As the rough beast that is the 2016 presidential campaign menacingly slouches towards Bethlehem, Newest Americans continues to explore the migrating stories that defy its divisive logic.
Gateways to Newark documents the creation of the Gateways to Newark mural, a collaborative effort by 18 artists, curator Rebecca Jampol, the City of Newark and dozens of volunteers. Their efforts created the longest mural on the East Coast and visual testimony to the vibrant cultural intersection Newark has become. Newest Americans collaborated with Newark’s DreamPlay Media and the Newark Downtown District to document the making of the mural and to share the perspectives of the artists about their work. Continuing our commitment to exploring new media technologies, we built our story on Verse—an immersive, interactive, multimedia platform with clickable hotspots that enable viewers to chart their own path through the story.
On The Waterfront takes a look at the Passaic River, the first industrial waterway in the United States and an incubator for immigrant opportunity. Today, the Passaic is one of the most polluted rivers in the country and an Environmental Protection Agency Superfund site. The video River Keeper navigates the Passaic with Hackensack Riverkeeper Captain Bill Sheehan through the lower 8 miles of the river, one of the most toxic stretches of water in the country. The essay “The Vilest Swillhole in All of Christendom,” grapples with the legacy of Alexander Hamilton’s vision of an immigrant-driven industrial revolution along the Passaic. The photo essay Toxic Roots focuses on a plot of land where an immigrant trucking business operates on the grounds of a former chemical plant adjacent to the Diamond Shamrock factory, where the most potent version of the infamous defoliant Agent Orange was produced for military use during the Vietnam War.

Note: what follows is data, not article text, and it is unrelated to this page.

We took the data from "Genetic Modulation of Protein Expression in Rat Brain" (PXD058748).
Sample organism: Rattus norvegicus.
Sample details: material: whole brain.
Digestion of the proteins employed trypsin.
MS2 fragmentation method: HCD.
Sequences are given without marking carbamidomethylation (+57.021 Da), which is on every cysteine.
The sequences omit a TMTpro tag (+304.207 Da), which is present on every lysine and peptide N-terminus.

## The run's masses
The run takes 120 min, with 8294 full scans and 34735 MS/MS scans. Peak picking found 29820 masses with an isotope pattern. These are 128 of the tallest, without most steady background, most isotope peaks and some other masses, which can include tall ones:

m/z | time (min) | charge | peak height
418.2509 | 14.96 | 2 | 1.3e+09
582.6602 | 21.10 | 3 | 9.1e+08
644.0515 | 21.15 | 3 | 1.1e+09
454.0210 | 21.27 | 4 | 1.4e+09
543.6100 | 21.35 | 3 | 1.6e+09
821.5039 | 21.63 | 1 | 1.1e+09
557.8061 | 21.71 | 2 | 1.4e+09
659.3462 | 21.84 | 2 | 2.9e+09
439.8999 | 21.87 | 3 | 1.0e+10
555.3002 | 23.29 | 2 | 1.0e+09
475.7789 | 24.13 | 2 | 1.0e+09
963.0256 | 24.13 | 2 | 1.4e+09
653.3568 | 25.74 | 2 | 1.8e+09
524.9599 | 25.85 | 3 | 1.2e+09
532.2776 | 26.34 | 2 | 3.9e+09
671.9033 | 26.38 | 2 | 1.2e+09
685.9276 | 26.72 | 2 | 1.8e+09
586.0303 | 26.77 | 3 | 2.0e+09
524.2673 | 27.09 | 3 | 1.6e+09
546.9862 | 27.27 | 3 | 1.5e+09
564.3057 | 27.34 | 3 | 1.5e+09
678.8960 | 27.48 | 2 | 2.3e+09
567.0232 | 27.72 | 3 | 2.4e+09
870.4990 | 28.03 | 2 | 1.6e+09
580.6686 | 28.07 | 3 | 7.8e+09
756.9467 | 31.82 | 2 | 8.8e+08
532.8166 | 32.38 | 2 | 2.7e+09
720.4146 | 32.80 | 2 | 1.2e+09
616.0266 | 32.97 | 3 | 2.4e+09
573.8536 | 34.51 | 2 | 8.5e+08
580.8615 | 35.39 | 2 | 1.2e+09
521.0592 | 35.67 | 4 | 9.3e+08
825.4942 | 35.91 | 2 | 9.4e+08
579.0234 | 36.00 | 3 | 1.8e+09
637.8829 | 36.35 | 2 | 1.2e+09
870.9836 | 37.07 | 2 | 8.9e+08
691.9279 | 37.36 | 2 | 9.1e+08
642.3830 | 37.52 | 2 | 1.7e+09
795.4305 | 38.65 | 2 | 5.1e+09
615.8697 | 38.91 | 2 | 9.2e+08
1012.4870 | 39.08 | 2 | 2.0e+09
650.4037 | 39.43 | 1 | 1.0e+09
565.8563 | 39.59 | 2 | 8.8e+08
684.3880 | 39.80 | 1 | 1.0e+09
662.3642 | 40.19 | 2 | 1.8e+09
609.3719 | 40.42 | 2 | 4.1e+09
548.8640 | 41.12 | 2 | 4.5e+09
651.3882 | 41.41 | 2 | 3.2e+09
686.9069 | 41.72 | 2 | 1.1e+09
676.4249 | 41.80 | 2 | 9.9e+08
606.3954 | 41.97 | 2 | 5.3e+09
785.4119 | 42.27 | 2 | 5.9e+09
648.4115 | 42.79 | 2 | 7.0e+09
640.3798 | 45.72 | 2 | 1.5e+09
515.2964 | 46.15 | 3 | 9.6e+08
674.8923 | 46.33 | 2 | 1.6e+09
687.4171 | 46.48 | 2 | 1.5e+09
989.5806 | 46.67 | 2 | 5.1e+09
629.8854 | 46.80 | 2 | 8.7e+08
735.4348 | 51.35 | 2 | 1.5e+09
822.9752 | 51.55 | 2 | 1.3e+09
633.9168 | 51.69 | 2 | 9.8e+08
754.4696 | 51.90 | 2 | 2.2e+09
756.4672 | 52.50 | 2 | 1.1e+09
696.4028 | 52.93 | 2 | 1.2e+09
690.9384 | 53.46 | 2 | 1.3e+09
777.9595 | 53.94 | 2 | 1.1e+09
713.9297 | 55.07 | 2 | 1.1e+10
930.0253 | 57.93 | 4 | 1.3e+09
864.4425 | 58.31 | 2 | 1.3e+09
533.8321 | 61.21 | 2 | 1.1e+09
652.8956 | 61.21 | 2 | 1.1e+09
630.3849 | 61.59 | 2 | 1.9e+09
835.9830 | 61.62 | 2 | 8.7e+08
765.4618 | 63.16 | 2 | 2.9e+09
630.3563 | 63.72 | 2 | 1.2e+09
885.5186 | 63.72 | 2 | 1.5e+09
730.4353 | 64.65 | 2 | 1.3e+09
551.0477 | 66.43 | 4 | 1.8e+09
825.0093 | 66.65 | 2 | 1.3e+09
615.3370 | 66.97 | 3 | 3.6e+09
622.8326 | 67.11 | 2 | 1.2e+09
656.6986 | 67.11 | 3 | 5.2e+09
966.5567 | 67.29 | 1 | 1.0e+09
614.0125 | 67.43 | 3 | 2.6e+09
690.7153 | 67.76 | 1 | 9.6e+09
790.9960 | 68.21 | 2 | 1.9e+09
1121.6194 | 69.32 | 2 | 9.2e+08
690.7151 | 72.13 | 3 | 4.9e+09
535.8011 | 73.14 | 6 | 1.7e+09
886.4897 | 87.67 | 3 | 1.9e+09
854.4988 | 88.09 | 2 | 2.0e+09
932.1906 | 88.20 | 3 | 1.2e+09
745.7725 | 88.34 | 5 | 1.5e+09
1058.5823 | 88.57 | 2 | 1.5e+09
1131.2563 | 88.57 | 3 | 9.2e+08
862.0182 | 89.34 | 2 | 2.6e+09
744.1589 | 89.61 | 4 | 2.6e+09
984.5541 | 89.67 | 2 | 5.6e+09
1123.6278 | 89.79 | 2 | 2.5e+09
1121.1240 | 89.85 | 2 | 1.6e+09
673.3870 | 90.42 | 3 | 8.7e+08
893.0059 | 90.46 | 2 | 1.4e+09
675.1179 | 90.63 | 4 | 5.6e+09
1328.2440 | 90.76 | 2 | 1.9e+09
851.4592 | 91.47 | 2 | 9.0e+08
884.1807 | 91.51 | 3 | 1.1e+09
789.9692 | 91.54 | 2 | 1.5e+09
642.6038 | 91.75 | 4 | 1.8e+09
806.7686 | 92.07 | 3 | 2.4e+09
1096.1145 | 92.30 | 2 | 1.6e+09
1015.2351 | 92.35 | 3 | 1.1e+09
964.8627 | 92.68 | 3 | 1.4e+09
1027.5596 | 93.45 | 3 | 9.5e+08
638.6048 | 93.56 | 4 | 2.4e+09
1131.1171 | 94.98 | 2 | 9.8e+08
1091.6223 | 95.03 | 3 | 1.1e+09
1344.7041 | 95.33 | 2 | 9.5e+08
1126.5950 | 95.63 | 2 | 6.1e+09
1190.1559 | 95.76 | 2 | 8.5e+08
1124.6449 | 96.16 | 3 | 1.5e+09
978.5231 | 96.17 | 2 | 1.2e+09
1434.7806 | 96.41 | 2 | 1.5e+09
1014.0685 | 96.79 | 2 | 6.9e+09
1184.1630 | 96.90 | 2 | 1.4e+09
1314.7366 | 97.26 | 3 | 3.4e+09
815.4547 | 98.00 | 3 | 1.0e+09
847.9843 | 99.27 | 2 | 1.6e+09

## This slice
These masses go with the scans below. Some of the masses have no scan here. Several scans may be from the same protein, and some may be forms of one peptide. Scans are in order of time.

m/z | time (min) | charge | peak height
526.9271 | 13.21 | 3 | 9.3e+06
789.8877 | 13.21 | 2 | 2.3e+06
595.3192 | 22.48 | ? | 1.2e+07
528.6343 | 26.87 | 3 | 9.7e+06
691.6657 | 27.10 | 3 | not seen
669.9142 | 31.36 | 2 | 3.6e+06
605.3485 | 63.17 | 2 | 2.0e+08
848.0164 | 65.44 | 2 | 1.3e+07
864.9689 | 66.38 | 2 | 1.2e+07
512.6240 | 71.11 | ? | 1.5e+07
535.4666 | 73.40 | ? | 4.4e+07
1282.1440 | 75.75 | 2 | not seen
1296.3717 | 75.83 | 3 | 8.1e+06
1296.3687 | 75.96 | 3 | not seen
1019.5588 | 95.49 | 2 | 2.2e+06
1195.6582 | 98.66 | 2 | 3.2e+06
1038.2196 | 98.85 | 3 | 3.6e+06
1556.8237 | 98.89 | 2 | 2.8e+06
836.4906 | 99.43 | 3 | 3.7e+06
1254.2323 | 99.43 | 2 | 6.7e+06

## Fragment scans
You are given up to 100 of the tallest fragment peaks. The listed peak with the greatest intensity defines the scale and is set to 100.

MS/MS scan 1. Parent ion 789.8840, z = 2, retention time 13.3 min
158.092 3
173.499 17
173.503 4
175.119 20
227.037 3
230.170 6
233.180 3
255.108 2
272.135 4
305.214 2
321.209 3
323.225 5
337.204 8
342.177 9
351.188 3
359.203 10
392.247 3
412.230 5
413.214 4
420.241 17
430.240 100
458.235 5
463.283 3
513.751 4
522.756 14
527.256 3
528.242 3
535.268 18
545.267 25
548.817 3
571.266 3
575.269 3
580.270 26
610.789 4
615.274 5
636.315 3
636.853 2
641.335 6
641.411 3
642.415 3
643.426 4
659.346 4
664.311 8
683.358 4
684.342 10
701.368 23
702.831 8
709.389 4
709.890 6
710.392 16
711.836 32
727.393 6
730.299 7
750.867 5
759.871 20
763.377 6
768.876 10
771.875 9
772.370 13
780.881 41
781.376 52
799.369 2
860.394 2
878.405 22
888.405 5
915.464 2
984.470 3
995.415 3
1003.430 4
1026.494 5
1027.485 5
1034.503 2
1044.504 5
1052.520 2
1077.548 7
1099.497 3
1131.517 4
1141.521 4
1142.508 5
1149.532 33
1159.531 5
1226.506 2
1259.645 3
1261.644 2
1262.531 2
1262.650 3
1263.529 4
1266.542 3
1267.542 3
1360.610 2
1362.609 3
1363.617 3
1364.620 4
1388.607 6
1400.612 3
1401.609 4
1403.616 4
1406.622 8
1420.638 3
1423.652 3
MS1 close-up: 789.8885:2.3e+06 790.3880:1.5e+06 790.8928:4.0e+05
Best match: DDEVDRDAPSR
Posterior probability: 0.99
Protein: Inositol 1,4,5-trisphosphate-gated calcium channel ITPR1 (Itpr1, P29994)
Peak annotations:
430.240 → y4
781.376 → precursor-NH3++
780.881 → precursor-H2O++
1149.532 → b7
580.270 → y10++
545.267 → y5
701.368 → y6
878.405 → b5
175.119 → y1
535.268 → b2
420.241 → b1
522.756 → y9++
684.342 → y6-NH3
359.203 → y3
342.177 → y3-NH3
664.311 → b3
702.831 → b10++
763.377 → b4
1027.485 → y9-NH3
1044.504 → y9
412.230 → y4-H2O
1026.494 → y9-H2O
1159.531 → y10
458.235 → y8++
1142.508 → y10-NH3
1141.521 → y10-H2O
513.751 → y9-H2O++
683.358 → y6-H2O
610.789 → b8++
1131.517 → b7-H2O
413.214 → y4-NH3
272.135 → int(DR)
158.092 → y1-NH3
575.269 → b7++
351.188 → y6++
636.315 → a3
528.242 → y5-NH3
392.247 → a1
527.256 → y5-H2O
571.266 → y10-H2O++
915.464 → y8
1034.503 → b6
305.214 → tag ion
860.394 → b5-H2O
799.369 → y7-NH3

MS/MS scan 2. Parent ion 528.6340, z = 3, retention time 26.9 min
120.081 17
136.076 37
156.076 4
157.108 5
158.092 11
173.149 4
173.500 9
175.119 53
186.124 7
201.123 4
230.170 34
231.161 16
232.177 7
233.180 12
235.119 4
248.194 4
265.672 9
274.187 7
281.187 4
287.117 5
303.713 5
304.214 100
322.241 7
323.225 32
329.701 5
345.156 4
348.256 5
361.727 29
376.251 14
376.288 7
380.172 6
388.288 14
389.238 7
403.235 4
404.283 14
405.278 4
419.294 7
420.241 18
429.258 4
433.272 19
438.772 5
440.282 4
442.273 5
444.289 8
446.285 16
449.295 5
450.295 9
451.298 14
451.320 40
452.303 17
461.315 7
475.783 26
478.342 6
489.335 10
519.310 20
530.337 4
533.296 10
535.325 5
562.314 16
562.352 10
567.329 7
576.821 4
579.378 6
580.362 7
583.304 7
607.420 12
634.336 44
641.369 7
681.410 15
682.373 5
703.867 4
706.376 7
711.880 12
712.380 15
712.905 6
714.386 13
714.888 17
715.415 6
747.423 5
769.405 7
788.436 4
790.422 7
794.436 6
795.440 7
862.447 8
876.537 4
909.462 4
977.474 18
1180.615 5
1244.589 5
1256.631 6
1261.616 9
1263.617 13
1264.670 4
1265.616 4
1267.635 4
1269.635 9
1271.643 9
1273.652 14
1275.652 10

Reverse Migration follows the two-way traffic between Morristown, New Jersey and the Western Highlands town of Cajolá in Guatemala. Since the 1980s, men from Cajolá have been emigrating to Morristown in astonishingly large numbers. Our film tells the story of how hard-earned knowledge acquired in New Jersey is being applied back home in Guatemala, and how the fruits of that knowledge may offer a socio-economic alternative to emigration while dramatically altering the lives of women in Cajolá. An essay by law professors and child migrant advocates Randi Mandelbaum and Joanne Gottesman provides a broader context for the events depicted in the film.
From Where I Stand is our recurring audio series created with journalism students at Rutgers-Newark that presents perspectives from the global city. In this installment, Risa Mae Bernal, Aidan Jackson and Erin Jerome share what the world looks like ‘from where they stand.’
Maid in the USA is Shana Russell’s continuing series about the domestic labor that makes all other work possible. In this post, Shana digs deep into her own family’s past to reflect on the labor that has brought her to where she is today.
If you missed any of our previous issues you can now access them directly from the publication’s cover page, or check out the video series “State of Migration,” created by Newest Americans and Talking Eyes for The Atlantic, where we showcase some of our favorite Newest Americans films.
We look forward to hearing your thoughts on Issue #4.